FBI Director James Comey, in confirming to Congress the federal intelligence investigation this week, declined to say whether Manafort was a target. Manafort’s name was mentioned 28 times during the hearing of the House Intelligence Committee, mostly about his work in Ukraine. No one mentioned Deripaska.

White House spokesman Sean Spicer said Monday that Manafort “played a very limited role for a very limited amount of time” in the campaign, even though as Trump’s presidential campaign chairman he led it during the crucial run-up to the Republican National Convention.

 Sean Spicer White House daily press briefing
 Sean Spicer White House daily press briefing CREDIT: REX/SHUTTERSTOCK

Manafort and his associates remain in Trump’s orbit. Manafort told a colleague this year that he continues to speak with Trump by telephone. Manafort’s former business partner in eastern Europe, Rick Gates, has been seen inside the White House on a number of occasions. Gates has since helped plan Trump’s inauguration and now runs a nonprofit organization, America First Policies, to back the White House agenda.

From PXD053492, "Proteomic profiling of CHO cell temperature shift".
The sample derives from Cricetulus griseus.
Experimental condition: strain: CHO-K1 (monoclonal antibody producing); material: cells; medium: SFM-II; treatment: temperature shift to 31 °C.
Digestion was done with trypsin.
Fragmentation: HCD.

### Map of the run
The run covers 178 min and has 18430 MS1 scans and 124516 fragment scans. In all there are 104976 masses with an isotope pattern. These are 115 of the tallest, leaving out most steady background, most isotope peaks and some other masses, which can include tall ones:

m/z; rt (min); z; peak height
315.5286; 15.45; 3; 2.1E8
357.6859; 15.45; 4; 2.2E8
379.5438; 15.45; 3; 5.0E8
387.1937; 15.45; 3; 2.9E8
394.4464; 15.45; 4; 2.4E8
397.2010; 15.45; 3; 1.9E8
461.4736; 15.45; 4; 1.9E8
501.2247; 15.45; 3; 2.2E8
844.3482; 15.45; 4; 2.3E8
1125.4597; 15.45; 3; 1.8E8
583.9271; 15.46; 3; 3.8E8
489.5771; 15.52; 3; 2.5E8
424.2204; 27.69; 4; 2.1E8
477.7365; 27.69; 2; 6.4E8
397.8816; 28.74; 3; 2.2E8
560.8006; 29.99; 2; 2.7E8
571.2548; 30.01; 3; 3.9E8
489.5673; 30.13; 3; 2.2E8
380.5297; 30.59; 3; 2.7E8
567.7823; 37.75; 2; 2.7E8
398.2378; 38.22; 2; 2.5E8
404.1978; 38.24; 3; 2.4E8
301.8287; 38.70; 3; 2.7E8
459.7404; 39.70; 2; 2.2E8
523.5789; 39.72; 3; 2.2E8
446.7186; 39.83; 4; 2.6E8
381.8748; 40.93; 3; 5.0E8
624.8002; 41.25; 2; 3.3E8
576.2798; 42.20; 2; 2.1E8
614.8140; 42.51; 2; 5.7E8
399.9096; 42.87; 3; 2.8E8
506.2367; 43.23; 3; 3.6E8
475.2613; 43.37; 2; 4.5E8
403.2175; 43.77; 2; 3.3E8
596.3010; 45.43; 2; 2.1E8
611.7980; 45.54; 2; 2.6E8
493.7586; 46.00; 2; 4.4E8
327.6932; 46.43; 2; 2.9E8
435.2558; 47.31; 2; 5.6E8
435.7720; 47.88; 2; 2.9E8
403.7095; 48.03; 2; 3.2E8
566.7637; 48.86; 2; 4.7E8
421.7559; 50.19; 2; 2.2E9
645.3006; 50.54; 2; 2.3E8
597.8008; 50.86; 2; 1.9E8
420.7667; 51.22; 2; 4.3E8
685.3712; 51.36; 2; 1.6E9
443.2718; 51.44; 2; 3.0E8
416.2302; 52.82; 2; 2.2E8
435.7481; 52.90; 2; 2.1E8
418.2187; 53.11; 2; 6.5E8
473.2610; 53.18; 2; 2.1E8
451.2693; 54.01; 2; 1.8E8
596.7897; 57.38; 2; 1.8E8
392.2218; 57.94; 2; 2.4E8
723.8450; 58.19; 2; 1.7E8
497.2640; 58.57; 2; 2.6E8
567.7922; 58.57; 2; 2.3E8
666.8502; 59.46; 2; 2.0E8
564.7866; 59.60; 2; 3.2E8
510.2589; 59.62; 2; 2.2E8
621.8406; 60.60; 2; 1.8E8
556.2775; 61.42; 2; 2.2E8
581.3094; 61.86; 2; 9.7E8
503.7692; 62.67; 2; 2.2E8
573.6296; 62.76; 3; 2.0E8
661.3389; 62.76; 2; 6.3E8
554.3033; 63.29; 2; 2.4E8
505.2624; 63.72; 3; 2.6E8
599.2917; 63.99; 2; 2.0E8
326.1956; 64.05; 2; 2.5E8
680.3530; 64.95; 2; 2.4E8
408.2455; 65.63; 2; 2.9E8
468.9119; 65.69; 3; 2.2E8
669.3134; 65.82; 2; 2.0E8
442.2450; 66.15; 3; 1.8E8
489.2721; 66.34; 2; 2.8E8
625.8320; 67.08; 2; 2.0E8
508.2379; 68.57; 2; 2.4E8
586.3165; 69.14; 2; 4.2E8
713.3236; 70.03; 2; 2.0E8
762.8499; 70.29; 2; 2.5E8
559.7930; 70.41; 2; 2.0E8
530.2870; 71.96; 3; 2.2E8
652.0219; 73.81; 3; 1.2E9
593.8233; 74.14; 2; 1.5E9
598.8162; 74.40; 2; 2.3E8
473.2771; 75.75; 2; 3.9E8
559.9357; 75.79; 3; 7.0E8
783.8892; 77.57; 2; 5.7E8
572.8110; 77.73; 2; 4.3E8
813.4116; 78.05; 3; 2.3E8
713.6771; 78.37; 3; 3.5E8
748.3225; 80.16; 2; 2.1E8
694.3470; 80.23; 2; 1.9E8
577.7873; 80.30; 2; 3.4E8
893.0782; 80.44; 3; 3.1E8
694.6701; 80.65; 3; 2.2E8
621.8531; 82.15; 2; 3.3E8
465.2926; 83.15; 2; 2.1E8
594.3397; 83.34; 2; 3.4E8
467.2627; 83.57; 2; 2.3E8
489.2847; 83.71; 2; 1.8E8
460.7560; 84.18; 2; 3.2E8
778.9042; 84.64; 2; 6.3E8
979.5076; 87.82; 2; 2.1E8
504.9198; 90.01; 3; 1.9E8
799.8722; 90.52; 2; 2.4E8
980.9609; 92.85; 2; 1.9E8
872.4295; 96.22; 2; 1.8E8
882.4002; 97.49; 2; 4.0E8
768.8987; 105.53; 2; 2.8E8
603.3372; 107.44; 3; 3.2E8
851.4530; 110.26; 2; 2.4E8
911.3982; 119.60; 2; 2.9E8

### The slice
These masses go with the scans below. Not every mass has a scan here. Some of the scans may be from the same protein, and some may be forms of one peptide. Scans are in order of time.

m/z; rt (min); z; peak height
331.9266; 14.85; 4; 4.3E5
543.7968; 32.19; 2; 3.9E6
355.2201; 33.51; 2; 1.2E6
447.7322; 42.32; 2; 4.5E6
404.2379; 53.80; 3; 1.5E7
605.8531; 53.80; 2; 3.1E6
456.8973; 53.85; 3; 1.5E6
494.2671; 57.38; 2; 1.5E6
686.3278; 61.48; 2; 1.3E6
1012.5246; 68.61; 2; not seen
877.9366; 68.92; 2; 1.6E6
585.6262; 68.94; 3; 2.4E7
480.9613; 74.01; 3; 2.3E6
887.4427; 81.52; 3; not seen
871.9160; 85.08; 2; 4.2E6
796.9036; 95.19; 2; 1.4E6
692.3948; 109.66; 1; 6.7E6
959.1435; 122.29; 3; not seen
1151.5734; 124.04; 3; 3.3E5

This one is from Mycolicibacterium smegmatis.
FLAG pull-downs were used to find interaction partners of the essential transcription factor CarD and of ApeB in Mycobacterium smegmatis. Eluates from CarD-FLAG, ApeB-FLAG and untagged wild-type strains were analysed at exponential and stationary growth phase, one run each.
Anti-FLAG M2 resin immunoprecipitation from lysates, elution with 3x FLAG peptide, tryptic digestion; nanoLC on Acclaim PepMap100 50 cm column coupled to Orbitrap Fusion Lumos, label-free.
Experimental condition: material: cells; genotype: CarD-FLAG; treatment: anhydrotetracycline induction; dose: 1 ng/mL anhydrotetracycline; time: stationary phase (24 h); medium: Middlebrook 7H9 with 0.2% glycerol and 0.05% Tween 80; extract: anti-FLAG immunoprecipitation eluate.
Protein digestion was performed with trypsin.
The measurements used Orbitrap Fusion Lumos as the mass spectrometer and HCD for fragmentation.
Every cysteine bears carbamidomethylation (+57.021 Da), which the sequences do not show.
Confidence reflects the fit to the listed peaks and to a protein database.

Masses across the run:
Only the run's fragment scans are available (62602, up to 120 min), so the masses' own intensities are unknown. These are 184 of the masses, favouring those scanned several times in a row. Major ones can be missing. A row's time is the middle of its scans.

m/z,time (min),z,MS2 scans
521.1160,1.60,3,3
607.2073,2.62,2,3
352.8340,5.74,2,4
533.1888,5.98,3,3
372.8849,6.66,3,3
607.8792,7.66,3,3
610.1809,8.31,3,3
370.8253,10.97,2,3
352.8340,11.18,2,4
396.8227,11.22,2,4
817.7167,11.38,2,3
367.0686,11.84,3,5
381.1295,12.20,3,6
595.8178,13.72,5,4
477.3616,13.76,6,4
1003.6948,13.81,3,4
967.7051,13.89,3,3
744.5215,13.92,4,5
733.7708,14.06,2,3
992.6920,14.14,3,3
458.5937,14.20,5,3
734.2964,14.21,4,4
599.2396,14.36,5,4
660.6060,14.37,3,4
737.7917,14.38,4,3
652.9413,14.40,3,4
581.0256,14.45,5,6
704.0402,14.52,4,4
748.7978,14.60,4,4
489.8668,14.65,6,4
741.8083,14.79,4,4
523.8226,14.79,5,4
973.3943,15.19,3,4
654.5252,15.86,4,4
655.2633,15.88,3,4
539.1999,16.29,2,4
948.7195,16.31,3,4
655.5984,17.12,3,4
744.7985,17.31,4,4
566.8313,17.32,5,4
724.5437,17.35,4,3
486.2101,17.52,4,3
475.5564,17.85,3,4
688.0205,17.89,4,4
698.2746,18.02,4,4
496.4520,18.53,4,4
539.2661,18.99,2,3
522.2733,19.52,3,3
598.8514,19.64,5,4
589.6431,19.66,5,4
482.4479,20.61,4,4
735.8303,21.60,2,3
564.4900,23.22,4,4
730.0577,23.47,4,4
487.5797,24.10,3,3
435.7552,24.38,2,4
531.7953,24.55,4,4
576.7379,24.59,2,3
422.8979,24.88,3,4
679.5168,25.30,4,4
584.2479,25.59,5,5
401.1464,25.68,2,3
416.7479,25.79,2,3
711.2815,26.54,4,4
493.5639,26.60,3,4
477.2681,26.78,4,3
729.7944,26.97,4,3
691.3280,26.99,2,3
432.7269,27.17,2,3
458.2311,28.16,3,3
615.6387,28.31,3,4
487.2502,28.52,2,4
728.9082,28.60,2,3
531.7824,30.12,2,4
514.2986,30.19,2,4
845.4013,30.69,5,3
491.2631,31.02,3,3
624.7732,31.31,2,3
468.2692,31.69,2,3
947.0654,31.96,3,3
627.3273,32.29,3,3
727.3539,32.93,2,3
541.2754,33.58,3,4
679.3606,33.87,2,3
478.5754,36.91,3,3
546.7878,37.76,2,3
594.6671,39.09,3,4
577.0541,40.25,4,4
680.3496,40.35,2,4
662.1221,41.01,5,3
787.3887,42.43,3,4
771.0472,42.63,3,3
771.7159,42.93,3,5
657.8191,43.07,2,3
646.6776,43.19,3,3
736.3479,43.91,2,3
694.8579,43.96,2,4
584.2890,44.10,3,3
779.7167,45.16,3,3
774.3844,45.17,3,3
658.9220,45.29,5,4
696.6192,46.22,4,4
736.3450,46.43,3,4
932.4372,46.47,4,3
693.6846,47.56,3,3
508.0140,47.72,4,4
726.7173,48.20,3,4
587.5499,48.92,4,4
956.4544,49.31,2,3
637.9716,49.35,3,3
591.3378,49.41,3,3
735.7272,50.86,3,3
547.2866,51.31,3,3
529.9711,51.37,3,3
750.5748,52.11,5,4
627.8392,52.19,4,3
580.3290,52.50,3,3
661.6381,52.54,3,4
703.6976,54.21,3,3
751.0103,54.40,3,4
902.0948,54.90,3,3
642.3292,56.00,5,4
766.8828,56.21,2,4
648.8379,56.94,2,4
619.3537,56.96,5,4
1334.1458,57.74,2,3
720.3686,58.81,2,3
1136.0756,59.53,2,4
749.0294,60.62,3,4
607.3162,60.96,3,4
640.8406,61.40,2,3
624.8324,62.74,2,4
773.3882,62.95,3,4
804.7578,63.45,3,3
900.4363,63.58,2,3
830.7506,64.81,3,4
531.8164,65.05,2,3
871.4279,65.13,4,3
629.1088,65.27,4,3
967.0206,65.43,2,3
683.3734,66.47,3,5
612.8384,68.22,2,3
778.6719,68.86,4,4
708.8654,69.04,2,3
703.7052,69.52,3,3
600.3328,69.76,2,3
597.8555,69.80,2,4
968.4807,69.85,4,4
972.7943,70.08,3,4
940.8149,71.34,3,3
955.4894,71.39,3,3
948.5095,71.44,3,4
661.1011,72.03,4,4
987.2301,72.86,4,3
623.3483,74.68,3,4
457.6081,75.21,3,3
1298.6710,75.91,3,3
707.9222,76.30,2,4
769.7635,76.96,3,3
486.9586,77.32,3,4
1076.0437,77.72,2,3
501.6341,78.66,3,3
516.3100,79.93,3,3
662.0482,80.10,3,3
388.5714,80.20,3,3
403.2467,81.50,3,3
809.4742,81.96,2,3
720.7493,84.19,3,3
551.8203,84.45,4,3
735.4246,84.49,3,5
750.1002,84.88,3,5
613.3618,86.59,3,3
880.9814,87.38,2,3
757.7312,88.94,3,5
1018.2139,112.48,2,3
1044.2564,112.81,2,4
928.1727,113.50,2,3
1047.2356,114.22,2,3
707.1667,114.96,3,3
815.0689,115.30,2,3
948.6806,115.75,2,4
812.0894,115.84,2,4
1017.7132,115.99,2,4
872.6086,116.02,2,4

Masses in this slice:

Gates, whose name does not appear in the documents, told the AP that he joined Manafort’s firm in 2006 and was aware Manafort had a relationship with Deripaska, but he was not aware of the work described in the memos. Gates said his work was focused on domestic U.S. lobbying and political consulting in Ukraine at the time. He said he stopped working for Manafort’s firm in March 2016 when he joined Trump’s presidential campaign.

Manafort told Deripaska in 2005 that he was pushing policies as part of his work in Ukraine “at the highest levels of the U.S. government — the White House, Capitol Hill and the State Department,” according to the documents. He also said he had hired a “leading international law firm with close ties to President Bush to support our client’s interests,” but he did not identify the firm. Manafort also said he was employing unidentified legal experts for the effort at leading universities and think tanks, including Duke University, New York University and the Center for Strategic and International Studies.